Skip to main content

Warning notification:Warning

Unfortunately, you are using an outdated browser. Please, upgrade your browser to improve your experience with HSE. The list of supported browsers:

  1. Chrome
  2. Edge
  3. FireFox
  4. Opera
  5. Safari

Symptoms - Stroke

Emergency action required: Call 112 or 999 immediately and ask for an ambulance if:

  • you think you or someone else is having a stroke

Even if the symptoms disappear while you're waiting for the ambulance, it's still important to go to hospital for an assessment.

After an initial assessment in the emergency department (ED), you may need to be admitted to hospital for a more in-depth assessment. Specialist treatment may also begin if this is needed.

Symptoms of a stroke that disappear quickly and in less than 24 hours may mean you had a transient ischaemic attack (TIA). A TIA should be treated as a medical emergency to reduce your chances of having a stroke.

Recognising the signs of a stroke

The signs and symptoms of a stroke can vary from person to person, but usually begin suddenly.

Different parts of your brain control different parts of your body. Your symptoms will depend on the part of your brain affected and the extent of the damage.

Remember the main stroke symptoms with the word FAST:

  • Face - their face may have dropped on 1 side, the person may not be able to smile, or their mouth or eye may have dropped.
  • Arms - the person may not be able to lift both arms and keep them raised because of weakness or numbness in 1 arm.
  • Speech - their speech may be slurred or hard to understand, or the person may not be able to talk at all, despite appearing to be awake. They may also have problems understanding what you're saying to them.
  • Time - it's time to call 112 or 999 immediately if you see any of these signs or symptoms.

It's important for everyone to be aware of these signs and symptoms.

This is especially important if you live with or care for somebody in a high-risk group. This could be someone who is older, or has diabetes or high blood pressure.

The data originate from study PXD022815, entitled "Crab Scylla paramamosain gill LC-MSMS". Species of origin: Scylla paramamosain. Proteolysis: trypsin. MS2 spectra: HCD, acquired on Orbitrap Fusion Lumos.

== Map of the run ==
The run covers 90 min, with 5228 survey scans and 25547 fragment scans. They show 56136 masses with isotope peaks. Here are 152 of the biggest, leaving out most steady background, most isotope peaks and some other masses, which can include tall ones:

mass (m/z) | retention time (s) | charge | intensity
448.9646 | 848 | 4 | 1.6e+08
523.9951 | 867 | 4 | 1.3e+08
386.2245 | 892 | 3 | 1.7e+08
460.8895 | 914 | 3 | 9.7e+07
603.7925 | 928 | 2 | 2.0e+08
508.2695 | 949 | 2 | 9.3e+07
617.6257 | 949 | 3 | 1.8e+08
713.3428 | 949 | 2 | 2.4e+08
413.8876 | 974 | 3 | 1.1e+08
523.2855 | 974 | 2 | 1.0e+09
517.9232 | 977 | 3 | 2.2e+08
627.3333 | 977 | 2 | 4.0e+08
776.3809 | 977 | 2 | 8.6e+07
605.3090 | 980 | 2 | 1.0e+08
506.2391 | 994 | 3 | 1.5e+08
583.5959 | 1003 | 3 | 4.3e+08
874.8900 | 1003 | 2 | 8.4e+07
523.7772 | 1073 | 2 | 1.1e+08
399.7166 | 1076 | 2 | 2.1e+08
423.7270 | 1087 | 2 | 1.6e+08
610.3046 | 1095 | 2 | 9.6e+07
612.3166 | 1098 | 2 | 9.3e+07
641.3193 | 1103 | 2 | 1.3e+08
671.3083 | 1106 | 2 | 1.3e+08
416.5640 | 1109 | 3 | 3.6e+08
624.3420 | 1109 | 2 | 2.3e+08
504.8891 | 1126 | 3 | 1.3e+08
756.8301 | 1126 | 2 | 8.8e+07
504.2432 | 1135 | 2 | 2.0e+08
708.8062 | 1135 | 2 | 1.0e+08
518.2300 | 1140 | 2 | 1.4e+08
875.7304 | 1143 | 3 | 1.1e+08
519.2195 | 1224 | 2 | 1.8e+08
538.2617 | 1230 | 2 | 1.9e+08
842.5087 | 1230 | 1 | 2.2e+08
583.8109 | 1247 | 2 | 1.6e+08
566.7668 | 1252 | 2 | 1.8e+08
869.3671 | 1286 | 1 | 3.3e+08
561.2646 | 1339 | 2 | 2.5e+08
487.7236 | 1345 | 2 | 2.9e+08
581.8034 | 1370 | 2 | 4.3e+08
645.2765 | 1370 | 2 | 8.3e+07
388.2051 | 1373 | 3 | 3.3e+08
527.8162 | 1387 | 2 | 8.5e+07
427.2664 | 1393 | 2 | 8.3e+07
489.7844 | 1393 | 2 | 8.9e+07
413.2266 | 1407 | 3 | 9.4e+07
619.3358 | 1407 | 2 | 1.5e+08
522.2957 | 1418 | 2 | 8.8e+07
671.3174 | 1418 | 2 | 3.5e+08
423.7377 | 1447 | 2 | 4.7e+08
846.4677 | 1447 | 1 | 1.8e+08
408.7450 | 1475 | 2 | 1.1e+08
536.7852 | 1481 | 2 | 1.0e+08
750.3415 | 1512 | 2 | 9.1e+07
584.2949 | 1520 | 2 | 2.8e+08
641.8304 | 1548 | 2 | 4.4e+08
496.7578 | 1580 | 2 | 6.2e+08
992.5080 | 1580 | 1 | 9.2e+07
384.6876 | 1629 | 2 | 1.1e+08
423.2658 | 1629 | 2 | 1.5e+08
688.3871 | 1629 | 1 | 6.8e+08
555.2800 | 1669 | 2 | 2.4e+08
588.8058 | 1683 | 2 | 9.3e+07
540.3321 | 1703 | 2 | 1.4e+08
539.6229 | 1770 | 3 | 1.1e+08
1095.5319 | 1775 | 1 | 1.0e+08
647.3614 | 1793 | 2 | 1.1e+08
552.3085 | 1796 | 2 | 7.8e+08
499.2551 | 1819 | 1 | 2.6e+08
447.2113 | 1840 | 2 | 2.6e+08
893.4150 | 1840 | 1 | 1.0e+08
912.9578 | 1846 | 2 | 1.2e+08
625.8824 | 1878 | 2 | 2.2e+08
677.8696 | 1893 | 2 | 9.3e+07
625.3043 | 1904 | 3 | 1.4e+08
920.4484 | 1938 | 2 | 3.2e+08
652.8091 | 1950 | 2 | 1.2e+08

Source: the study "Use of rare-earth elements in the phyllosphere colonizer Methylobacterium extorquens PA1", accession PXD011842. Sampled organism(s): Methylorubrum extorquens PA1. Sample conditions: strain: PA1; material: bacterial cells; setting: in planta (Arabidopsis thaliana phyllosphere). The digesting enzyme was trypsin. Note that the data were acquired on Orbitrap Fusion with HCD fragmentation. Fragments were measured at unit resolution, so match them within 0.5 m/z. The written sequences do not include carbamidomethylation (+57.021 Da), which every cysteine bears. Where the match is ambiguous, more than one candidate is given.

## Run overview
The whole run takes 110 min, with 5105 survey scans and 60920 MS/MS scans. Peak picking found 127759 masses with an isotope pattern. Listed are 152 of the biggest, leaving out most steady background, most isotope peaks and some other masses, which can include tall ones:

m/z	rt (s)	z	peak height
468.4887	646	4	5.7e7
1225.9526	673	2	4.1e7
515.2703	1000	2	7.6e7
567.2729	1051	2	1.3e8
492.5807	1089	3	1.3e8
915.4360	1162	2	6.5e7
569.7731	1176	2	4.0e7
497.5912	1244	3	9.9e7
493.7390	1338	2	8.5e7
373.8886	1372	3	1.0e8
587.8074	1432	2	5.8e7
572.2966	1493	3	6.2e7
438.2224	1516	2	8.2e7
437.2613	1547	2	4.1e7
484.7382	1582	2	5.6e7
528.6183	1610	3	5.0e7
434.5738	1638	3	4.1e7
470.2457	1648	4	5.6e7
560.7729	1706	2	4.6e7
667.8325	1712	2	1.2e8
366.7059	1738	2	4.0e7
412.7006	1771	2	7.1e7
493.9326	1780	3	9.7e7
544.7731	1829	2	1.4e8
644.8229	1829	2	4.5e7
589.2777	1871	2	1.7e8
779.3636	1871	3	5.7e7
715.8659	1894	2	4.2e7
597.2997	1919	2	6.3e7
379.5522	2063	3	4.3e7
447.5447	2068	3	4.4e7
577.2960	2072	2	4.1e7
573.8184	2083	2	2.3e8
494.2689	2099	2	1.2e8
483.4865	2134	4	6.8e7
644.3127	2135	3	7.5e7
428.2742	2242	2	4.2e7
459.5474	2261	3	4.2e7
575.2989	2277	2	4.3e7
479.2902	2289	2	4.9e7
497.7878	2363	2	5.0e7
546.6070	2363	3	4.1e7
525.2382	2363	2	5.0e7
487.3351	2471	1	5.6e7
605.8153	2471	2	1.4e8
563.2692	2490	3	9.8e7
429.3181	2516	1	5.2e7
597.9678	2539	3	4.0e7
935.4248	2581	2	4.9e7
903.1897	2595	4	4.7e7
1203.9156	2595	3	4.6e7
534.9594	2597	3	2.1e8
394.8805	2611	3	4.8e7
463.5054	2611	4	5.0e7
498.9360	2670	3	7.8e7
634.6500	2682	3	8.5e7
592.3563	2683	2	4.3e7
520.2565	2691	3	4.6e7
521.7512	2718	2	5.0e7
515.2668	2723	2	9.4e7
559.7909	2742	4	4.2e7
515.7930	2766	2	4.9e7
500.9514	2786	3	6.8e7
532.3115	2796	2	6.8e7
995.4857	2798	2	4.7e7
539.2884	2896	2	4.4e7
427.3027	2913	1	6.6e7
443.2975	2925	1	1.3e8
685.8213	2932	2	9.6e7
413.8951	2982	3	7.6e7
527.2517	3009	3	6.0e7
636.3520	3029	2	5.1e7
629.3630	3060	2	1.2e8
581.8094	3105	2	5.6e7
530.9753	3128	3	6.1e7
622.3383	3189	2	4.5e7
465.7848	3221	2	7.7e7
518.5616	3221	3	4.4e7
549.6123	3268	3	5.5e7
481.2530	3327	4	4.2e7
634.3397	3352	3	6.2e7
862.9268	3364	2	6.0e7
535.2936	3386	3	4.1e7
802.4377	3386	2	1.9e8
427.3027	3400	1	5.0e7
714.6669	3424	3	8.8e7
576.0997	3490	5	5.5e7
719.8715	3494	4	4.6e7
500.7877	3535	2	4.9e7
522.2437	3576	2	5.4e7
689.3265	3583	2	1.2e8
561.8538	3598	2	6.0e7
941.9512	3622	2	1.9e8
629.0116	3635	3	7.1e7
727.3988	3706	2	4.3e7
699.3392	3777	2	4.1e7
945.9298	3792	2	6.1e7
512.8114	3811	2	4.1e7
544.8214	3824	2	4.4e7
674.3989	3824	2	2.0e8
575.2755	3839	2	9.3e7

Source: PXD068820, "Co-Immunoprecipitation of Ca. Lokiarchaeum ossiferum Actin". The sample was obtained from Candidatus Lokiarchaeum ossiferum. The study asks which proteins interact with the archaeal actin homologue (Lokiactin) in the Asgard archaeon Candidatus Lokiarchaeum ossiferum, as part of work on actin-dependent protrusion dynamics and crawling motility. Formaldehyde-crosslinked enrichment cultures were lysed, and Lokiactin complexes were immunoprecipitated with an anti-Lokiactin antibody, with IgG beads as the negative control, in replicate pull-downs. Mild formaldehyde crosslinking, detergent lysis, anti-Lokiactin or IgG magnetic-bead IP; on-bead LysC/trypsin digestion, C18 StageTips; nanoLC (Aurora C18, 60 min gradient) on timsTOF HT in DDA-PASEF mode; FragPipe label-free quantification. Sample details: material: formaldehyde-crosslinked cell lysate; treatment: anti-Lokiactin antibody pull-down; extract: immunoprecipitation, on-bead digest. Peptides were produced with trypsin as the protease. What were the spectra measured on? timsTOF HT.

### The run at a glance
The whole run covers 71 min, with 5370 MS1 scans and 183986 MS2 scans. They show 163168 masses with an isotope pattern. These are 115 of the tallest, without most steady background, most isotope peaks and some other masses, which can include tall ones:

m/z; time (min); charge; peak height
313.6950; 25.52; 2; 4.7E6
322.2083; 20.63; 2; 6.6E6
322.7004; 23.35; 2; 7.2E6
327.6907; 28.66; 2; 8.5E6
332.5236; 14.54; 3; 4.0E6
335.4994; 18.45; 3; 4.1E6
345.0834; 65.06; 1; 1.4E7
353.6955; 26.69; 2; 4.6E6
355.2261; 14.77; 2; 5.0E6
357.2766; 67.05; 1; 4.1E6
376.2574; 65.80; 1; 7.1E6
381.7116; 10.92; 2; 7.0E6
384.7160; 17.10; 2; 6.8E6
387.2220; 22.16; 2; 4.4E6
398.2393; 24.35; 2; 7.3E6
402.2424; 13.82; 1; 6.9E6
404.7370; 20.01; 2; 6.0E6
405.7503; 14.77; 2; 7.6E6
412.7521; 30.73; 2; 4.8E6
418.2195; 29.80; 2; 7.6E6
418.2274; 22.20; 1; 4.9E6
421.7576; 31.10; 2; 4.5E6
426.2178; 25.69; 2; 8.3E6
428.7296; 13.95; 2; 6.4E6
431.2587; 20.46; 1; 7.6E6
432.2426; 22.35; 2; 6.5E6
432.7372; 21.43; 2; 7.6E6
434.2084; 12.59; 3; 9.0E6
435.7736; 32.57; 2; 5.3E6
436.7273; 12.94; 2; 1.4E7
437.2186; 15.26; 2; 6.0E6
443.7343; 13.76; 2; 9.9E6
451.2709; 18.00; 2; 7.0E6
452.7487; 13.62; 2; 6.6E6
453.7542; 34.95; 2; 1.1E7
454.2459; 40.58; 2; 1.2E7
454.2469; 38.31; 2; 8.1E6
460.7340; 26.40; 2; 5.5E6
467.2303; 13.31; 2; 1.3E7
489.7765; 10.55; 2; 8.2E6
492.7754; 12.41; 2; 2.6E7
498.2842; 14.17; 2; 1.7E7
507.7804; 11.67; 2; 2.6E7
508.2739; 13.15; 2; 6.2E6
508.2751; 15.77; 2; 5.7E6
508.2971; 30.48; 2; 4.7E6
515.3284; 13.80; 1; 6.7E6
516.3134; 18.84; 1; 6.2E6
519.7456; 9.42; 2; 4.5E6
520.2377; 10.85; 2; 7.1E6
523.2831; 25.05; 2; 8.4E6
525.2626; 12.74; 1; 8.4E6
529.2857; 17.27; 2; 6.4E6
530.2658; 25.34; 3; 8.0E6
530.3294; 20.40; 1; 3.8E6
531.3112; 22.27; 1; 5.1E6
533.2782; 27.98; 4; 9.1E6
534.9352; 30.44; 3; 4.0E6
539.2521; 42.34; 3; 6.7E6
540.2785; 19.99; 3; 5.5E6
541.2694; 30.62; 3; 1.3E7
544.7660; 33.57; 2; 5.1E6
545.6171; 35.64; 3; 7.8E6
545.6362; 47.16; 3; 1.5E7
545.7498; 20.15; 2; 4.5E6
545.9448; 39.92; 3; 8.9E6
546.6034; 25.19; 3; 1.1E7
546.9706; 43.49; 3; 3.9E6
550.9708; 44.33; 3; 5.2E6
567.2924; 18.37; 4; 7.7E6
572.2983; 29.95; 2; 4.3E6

Other possible symptoms

Symptoms in the FAST test identify most strokes. But sometimes a stroke can cause different symptoms.

Other symptoms and signs may include:

  • complete paralysis of 1 side of the body
  • sudden loss or blurring of vision
  • being or feeling sick
  • dizziness
  • confusion
  • difficulty understanding what others are saying
  • problems with balance and co-ordination
  • difficulty swallowing (dysphagia)
  • a sudden and very severe headache resulting in a blinding pain unlike anything experienced before
  • loss of consciousness

But there may be other causes for these symptoms.


Get urgent medical advice if you have any of these symptoms.

Transient ischaemic attack (TIA)

The symptoms of a TIA, also known as a mini-stroke, are the same as a stroke. But the symptoms tend to only last between a few minutes and a few hours before disappearing completely.

Although the symptoms do improve, a TIA should never be ignored as it's a serious warning sign of a problem with the blood supply to your brain. It means you're at an increased risk of having a stroke in the near future.

Phone 112 or 999 immediately and ask for an ambulance if you or someone else have TIA or stroke symptoms.

If a TIA is suspected, you will be offered aspirin to take straight away. This helps to prevent a stroke.

Even if the symptoms disappear while you're waiting for the ambulance to arrive, an assessment in a hospital should still be done. You should be referred to see a specialist within 24 hours of the start of your symptoms.

If you think you may have had a TIA before, contact your GP, local hospital, or out-of-hours services as soon as possible.

Page last reviewed: 28 June 2023
Next review due: 28 June 2026